Sleep Tight Jaume Balagueró

After the found-footage zombie contagion of [REC], director Jaume Balagueró maintains his penchant for single-setting metropolitan apartment buildings with Sleep Tight, a five-star creepy stalker movie. Cinematographer Pablo Rosso, the unsung hero of [REC] as the voice and eyes of “Pablo” the cameraman, shows his mettle as more than a walking camera as he captures the uncanny textures and surprising angles of what we take for granted every day: a line of mailboxes, a bathroom sink—and the enigmatic doorman.

Luis Tosar gleams as César, building concierge and your friendly neighborhood psychopath. César’s voiceover, presumably addressed to a late-night talk therapy radio program (wouldn’t we like to see that episode of Frasier!), informs us of his self-diagnosis: he was born incapable of happiness. But we don’t really care why he does what he does, just how, and our acquaintance with César and his prurient routine verges on the how-to. The film delights in the tantalizing process of discovery: what exactly is César’s relationship to girl-next-door Clara? Why is he paying 12-year-old Ursula blackmail? Just how deep does his perversity go? Paced like pulling taffy, Sleep Tight leaves us salivating for each warped taste.

Tosar is slyly attractive, despite the frumpy housecoat he must wear as a domestic to distinguish him from the bourgeois inhabitants of this swanky residence. His alluring half-smile (his extraordinary eyebrows and charisma recall a young David Suchet) draws us into an ethically questionable but aesthetically scrumptious “complicity with the abhorrent,” to borrow a favorite phrase from Susan Sontag. It’s hard not to worship the object of César’s twisted affections as she performs a solo striptease in her crisp, Kohler-commercial bathroom; the camera idolizes her even in his absence. Every development is illicitly delicious. Balagueró and Tosar have concocted a Sweeney Todd or [insert your favorite psychopath here] for the 21st century.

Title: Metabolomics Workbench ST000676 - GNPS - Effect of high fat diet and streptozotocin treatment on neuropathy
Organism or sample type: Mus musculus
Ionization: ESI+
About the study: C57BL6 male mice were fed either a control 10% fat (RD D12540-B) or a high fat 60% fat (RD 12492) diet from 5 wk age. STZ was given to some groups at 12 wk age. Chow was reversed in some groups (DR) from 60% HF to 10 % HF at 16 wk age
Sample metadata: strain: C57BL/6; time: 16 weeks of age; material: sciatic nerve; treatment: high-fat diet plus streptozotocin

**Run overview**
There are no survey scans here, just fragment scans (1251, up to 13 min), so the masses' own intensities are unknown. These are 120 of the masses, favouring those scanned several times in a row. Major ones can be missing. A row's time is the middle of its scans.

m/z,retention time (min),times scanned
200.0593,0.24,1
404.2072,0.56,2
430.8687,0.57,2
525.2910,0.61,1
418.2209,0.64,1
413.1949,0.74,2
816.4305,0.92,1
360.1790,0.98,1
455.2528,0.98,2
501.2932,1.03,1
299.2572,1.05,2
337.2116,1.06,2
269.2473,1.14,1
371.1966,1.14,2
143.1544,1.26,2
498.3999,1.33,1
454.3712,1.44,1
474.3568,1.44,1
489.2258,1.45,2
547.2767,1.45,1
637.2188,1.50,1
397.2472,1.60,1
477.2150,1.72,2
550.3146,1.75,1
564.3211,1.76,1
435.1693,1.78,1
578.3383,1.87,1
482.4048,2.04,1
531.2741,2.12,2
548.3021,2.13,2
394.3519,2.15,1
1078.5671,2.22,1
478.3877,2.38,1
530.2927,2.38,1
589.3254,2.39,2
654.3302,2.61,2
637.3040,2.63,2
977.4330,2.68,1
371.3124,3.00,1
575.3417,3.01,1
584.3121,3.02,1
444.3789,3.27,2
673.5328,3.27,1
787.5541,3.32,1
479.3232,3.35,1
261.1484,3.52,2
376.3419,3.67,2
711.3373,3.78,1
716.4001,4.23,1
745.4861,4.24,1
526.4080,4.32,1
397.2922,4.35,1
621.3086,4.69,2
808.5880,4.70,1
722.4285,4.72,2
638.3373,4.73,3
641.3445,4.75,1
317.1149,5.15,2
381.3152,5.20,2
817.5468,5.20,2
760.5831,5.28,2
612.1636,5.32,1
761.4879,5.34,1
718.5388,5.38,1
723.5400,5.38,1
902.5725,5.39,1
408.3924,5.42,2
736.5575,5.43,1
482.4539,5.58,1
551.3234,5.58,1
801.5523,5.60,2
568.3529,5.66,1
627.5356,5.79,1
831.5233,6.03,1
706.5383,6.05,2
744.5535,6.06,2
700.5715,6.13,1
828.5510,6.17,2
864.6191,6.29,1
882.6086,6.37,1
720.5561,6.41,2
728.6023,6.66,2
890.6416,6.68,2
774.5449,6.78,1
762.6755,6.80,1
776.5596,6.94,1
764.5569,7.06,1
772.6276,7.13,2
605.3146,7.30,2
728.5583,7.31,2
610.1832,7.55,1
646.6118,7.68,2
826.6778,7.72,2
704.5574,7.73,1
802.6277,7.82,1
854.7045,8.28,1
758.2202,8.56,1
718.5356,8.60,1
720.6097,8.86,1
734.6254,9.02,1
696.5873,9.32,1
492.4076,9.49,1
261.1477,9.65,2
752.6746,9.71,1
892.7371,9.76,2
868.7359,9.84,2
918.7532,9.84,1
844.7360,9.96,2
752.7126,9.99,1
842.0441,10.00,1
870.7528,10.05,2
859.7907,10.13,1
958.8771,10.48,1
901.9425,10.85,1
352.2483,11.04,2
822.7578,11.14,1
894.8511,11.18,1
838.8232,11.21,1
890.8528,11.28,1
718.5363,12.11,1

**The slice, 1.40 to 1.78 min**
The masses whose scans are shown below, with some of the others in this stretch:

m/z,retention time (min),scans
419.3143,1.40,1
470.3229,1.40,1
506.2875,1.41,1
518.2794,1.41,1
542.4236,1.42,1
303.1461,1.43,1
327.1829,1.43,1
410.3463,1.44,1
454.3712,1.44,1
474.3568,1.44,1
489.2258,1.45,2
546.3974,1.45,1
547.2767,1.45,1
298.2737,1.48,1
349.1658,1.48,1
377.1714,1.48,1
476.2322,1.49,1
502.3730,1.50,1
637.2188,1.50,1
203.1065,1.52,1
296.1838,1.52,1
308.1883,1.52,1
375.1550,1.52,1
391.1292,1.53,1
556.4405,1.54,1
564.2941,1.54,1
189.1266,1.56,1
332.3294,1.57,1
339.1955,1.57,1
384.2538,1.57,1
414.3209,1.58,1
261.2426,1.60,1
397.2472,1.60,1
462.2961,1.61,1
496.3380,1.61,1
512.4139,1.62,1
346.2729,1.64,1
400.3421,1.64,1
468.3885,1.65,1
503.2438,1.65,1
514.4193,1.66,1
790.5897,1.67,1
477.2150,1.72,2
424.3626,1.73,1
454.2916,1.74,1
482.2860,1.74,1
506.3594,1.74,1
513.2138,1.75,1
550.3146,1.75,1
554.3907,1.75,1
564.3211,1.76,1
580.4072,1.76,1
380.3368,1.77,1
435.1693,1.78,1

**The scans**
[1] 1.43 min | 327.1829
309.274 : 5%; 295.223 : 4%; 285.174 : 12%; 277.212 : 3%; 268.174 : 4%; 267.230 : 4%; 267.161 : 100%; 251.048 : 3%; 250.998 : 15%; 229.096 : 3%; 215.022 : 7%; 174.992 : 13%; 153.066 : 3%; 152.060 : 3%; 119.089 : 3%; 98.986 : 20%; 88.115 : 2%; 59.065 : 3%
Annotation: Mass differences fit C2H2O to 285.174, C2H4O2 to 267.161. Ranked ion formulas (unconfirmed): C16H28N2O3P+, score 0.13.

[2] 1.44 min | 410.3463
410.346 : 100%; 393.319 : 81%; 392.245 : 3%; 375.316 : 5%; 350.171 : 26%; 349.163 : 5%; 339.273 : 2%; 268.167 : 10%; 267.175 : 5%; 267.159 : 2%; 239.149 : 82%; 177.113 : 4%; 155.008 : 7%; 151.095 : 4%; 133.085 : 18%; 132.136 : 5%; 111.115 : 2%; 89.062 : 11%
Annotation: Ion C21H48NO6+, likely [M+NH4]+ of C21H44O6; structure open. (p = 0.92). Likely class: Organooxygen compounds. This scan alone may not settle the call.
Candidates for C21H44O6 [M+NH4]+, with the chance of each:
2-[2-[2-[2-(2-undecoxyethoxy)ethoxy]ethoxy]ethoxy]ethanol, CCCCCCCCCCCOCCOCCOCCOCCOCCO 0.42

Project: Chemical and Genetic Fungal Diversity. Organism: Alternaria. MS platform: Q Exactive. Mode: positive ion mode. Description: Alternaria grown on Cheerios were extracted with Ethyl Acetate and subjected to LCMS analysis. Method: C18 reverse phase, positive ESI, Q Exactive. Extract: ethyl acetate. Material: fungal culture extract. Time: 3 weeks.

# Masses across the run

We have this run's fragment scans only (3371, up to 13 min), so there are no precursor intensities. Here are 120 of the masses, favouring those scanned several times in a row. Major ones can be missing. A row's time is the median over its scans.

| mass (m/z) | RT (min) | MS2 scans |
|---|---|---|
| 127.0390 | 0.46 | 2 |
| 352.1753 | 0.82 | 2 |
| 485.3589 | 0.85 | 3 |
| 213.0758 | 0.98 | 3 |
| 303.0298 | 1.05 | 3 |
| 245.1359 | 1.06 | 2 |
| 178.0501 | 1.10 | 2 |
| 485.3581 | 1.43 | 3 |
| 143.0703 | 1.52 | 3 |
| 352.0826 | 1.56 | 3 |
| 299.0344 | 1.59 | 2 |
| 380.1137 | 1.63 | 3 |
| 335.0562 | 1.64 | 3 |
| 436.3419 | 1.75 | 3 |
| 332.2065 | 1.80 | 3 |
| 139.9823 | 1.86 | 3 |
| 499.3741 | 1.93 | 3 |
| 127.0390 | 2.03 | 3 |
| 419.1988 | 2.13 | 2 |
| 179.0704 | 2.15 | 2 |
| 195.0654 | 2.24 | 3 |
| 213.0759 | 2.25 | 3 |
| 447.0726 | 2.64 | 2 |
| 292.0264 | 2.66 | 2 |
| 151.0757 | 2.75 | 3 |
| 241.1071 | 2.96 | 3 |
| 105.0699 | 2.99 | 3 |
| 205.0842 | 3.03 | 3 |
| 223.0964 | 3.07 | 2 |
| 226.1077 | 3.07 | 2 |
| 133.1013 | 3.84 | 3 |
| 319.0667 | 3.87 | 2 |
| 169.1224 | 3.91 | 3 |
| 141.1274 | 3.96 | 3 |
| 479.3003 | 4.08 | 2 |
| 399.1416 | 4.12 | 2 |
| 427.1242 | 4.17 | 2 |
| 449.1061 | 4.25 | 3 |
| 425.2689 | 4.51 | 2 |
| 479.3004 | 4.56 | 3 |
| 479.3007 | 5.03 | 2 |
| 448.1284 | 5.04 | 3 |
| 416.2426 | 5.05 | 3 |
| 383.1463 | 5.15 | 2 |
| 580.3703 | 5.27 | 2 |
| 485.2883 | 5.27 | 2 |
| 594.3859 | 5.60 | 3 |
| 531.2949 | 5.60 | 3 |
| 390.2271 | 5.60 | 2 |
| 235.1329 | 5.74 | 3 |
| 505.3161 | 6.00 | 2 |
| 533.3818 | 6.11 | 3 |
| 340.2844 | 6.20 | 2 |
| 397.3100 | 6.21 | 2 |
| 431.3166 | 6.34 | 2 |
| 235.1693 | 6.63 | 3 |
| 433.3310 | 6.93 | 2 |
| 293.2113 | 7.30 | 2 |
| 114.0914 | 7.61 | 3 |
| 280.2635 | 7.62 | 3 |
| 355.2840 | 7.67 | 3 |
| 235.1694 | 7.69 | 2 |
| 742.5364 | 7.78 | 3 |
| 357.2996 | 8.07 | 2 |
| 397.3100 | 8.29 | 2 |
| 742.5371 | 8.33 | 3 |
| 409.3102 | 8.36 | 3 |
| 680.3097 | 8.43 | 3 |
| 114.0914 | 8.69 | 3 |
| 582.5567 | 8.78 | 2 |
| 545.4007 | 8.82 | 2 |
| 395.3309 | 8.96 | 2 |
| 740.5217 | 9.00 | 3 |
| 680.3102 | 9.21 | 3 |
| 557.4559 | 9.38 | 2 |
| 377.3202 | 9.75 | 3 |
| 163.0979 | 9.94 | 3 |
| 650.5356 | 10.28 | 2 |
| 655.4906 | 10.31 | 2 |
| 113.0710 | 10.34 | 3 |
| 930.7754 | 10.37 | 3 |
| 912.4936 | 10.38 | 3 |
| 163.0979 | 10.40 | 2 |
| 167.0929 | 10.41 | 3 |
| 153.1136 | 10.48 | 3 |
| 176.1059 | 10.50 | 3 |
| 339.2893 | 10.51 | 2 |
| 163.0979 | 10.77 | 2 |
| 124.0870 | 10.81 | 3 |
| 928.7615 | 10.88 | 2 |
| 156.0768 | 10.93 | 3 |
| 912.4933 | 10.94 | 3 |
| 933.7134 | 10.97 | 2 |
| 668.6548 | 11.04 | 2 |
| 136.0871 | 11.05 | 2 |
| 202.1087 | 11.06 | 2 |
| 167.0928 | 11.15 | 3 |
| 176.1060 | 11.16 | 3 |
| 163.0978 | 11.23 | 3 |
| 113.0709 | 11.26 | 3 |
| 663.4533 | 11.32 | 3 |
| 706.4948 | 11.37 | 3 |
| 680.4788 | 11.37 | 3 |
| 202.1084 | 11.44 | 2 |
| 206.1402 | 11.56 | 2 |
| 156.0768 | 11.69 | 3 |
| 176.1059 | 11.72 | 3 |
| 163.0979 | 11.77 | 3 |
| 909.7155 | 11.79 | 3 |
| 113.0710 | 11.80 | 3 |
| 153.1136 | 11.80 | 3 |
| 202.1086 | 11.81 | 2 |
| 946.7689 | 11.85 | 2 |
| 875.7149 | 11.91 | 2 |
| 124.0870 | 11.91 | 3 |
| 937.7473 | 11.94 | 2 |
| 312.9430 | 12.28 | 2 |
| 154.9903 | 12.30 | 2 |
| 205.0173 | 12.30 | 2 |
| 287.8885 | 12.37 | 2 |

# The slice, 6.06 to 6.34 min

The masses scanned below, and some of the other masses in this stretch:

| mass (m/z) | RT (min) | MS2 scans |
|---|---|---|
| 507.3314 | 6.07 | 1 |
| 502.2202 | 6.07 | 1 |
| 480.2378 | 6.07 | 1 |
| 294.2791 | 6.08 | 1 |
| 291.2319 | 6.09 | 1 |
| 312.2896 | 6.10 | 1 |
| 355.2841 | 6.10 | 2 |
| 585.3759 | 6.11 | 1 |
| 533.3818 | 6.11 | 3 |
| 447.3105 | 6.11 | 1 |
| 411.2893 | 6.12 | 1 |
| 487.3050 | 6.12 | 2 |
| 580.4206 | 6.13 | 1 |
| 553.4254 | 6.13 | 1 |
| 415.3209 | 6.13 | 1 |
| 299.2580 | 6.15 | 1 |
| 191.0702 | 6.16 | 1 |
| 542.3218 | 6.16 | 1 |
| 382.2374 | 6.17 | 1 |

To provide more than morsels of the plot would kill the thrill. Consider instead highlights of the gleefully ironic soundtrack: Patti Page sings Burt Bacharach’s “Keep Me in Mind,” a swinging tune that accompanies César’s sadistic daily ritual: “If you need someone to lower the light / And then you want someone to hold you real tight / Someone who'll hold you and do it up right / Keep me in mind!” Whistle a few bars as you contemplate who uses your toothbrush while you’re sleeping.